Posted: March 20, 2011
2 cups red and white beans (measured prior to soaking)
1 1/4 cups water
3/4 lb bacon (sliced small)
1 medium onions (chopped) or 1 large onion (chopped)
3 garlic cloves (chopped or sliced)
3 tablespoons ketchup
3 tablespoons brown sugar
2 tablespoons molasses
1 1/2 tablespoons dry mustard
1 tablespoon chili powder
1/4 teaspoon cayenne pepper
Soak 2 cups of bean in water over night, or in the morning. The beans must have soaked a minimum of 6 hours. For those who have never soaked beans, pour the beans in to a bowl and cover beans with water. Water should be at lease 1/2 inch to 3/4 of an inch above beans. This allows beans to absorb enough water with out getting dry.
Strain and pour the beans in the crockpot. Slice your bacon I use scissors if it is completely unthawed medium to thin slices. Chop onions to your preferred size I like Medium, and chop garlic. Add to the beans.
Pour water into a bowl and mix remaining ingredients in the water and stir. Pour over beans and mix well.
Cover turn on LOW and cook 8 to 10 hours. DO NOT LIFT THE LID, only when it is close to the end of cooking time. Take a test and see if you like the texture, if not cook for remainder time.
In honor of sugar month (Les temps des sucres au Quebec), I decided to make one of the most traditional French Canadian dishes, to celebrate my heritage. Live local Alberta’s Eat Local First initiative were very generous to my endeavor and provided almost all of the local ingredients for this meal.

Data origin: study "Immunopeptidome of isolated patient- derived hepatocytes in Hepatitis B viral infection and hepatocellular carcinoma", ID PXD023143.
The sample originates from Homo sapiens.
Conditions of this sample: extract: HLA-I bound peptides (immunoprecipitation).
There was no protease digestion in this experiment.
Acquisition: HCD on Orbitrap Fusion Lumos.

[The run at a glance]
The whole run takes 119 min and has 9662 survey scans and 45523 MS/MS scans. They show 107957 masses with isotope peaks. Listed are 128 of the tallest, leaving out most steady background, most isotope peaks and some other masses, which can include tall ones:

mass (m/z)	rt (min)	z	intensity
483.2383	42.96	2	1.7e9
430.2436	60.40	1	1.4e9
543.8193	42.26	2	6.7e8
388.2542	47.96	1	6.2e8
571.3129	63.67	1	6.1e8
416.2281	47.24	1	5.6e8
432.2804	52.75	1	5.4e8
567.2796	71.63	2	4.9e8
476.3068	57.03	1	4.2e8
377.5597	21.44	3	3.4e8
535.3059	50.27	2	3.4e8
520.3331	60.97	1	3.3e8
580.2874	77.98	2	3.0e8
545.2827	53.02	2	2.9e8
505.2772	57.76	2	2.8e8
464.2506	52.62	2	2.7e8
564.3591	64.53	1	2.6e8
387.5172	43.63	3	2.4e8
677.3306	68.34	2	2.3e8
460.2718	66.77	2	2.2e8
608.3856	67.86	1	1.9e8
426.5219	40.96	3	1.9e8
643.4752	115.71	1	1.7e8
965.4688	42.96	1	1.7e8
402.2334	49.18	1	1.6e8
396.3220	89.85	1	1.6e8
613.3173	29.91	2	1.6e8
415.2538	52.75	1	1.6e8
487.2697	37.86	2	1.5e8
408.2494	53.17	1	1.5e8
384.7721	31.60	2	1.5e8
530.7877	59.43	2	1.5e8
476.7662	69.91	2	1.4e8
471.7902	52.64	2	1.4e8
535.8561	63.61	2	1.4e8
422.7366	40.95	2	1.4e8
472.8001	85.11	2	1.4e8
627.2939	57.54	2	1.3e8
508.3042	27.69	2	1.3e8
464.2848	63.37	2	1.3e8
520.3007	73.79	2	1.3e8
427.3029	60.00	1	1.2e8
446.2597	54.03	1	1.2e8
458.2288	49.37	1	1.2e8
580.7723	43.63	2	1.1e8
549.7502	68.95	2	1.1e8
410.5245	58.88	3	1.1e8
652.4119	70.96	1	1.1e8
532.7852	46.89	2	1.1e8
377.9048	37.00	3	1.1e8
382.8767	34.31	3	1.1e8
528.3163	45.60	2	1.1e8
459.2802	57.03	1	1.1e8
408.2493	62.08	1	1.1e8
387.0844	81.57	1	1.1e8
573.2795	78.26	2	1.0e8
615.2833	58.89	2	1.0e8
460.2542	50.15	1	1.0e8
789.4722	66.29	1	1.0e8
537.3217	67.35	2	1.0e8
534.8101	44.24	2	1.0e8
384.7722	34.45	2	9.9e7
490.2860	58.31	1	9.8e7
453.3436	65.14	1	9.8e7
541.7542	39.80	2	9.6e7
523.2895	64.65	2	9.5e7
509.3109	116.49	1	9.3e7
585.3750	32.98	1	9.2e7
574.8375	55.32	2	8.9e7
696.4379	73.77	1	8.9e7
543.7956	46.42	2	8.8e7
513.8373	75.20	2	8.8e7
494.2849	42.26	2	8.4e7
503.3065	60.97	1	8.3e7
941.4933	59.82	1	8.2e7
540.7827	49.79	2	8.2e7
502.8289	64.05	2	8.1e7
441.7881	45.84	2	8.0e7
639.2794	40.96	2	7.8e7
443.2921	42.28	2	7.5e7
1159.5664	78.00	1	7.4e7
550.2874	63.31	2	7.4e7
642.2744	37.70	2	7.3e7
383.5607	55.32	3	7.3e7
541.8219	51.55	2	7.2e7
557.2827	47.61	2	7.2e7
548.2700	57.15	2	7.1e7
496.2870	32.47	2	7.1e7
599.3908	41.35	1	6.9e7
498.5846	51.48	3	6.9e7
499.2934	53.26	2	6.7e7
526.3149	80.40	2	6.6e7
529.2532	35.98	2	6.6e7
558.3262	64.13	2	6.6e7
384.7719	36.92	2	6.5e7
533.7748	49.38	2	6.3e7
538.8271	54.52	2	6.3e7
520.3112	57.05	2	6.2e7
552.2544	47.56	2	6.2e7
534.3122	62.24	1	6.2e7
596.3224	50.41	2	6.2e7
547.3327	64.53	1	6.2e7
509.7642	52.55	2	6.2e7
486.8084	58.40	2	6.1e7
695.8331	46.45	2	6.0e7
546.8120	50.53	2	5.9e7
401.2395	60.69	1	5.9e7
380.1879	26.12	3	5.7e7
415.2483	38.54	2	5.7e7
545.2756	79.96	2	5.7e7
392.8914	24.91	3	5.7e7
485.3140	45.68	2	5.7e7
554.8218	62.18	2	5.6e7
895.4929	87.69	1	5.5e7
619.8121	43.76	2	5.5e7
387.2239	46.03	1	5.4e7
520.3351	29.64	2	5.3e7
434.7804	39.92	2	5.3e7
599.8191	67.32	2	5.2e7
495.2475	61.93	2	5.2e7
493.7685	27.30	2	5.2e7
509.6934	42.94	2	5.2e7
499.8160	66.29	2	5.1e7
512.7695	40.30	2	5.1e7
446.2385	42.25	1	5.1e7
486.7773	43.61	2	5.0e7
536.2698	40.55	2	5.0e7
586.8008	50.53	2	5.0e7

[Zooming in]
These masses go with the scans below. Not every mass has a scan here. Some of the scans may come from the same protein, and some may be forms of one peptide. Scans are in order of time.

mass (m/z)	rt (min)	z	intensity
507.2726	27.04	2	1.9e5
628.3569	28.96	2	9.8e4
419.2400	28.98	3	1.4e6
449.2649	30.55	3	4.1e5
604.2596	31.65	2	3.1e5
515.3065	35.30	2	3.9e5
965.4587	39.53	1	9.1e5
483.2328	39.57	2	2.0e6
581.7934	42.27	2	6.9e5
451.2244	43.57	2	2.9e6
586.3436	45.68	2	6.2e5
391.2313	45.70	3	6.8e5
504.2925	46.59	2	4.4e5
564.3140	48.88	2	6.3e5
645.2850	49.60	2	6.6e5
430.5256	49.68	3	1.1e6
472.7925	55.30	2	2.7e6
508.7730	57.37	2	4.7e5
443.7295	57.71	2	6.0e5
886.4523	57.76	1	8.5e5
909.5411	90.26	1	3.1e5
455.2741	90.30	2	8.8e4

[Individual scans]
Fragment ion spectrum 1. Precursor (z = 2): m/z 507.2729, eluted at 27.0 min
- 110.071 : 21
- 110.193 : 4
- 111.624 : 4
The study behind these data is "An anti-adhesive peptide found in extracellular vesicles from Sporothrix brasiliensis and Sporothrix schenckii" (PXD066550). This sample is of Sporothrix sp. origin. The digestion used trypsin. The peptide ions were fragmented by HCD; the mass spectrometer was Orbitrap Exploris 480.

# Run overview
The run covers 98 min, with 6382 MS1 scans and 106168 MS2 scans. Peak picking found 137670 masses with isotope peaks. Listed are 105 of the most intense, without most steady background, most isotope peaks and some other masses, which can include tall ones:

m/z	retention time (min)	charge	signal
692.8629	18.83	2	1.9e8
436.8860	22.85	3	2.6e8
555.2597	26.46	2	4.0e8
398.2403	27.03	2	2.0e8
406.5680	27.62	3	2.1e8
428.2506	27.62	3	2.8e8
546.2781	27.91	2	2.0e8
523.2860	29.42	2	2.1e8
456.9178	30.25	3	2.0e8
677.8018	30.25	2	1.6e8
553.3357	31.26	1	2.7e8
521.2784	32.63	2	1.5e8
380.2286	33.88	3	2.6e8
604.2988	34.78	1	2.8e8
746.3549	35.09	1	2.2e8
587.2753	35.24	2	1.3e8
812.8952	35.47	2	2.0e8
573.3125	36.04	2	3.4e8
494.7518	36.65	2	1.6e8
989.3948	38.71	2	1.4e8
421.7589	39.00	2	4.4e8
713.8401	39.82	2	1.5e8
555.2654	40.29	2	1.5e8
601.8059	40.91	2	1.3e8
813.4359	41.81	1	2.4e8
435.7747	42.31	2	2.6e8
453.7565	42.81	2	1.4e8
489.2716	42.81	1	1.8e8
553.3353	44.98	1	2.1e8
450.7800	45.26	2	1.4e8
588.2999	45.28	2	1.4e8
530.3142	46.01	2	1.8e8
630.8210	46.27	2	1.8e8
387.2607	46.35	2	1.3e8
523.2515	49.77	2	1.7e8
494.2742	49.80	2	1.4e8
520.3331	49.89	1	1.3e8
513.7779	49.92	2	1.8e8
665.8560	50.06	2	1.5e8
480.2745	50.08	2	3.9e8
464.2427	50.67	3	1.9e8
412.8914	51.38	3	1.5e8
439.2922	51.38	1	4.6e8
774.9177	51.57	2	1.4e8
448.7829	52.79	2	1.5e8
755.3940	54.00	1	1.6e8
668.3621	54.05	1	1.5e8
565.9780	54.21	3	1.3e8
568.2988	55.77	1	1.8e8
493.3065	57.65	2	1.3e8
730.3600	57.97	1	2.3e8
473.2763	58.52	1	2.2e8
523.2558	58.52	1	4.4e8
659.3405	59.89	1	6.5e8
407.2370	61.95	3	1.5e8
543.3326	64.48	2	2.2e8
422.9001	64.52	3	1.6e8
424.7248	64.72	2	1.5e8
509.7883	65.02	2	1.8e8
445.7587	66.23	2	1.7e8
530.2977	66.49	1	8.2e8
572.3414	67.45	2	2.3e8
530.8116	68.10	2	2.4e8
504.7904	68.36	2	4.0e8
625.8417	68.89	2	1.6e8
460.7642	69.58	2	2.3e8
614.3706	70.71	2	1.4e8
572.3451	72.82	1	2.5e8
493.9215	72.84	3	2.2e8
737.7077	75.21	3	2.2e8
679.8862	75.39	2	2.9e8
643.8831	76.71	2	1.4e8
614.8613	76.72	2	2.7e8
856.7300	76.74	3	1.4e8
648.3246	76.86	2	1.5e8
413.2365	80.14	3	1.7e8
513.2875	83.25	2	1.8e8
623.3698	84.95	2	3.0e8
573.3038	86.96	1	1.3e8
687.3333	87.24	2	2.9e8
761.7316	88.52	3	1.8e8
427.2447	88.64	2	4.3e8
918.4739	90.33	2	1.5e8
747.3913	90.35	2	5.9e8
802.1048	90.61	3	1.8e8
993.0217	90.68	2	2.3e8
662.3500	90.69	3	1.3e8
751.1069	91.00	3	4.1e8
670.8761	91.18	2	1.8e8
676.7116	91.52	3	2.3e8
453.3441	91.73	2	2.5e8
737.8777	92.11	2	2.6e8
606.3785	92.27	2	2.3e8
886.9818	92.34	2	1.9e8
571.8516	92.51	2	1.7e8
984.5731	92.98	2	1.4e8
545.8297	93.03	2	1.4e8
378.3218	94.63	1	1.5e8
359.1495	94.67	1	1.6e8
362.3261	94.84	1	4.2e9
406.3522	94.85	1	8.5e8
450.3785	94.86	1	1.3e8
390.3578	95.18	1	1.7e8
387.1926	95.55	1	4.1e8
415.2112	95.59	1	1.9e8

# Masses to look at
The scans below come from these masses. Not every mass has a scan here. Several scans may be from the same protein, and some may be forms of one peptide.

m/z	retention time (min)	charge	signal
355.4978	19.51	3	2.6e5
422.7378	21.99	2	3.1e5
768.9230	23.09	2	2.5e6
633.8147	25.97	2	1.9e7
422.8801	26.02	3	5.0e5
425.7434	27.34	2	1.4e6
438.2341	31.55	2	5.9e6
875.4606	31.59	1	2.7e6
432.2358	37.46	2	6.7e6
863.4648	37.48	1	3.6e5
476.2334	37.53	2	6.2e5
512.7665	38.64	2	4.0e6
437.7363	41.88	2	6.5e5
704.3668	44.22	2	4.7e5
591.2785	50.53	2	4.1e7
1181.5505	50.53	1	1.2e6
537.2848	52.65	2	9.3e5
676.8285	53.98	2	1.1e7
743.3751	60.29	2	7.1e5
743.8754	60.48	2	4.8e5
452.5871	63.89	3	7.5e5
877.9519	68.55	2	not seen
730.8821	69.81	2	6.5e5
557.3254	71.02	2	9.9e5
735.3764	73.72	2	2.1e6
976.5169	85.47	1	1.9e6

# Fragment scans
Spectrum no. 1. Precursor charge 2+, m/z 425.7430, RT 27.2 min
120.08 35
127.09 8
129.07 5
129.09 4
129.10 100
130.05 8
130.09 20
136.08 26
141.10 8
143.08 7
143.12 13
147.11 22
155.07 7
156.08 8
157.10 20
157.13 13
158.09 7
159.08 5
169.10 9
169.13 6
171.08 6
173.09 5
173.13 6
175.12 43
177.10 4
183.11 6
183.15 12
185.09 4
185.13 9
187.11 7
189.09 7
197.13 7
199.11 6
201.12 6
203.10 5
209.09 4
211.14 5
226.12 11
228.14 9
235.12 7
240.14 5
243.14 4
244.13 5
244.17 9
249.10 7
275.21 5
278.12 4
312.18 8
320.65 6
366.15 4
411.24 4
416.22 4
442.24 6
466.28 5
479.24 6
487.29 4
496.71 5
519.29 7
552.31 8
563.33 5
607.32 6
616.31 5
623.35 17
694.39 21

Local and sustainable, Irvings Farm Fresh’s Back Bacon slices are dry-cured and un-smoked. They were such tasty, thick pieces of bacon that it was very hard for Justin and I not to eat them right out of the pan, without giving them a chance to go into the recipe. Wow. This is high quality bacon. If you’re a bacon lover, you’ll find it hard to go back to the thin pieces from the grocery store…
Did you know that you can get locally grown and dried beans in Alberta? Yea, I didn’t know that either! Eat Local First sells beans and seeds from Columbia Seed Company, where you can purchase chickpeas, as well as black, red, and white beans!
The recipe was actually really simple, and didn’t take much more than the beans, the bacon and this onion.
I let the beans soak overnight in the crockpot. Warning! They will double in size when left soaking. Strangely, some of the beans didn’t expand in the first soak. This was because the larger ones choked out the smaller ones, not letting them expand. You may want to put all the beans in a larger bowl (or two separate bowls) and add double the amount of water, so that all the beans are able to absorb it!
I let the beans cook on low for 10 hrs while I was at work, and ta da! Don’t they look amazing?
We served the beans with a locally made, scrumptious organic whole wheat pita from Happy Camel (one of these days, I will do an entire post just for Happy Camel. I have the biggest Happy Camel addiction!!)
They went from freezer to toaster and ready to eat in 2 minutes. Hmm… Happy Camel…
Enjoy! This dish reminded me of the community league Cabanne a Sucres from my childhood. Delicious!
Jacquie’s French Canadian Crock Pot Baked Beans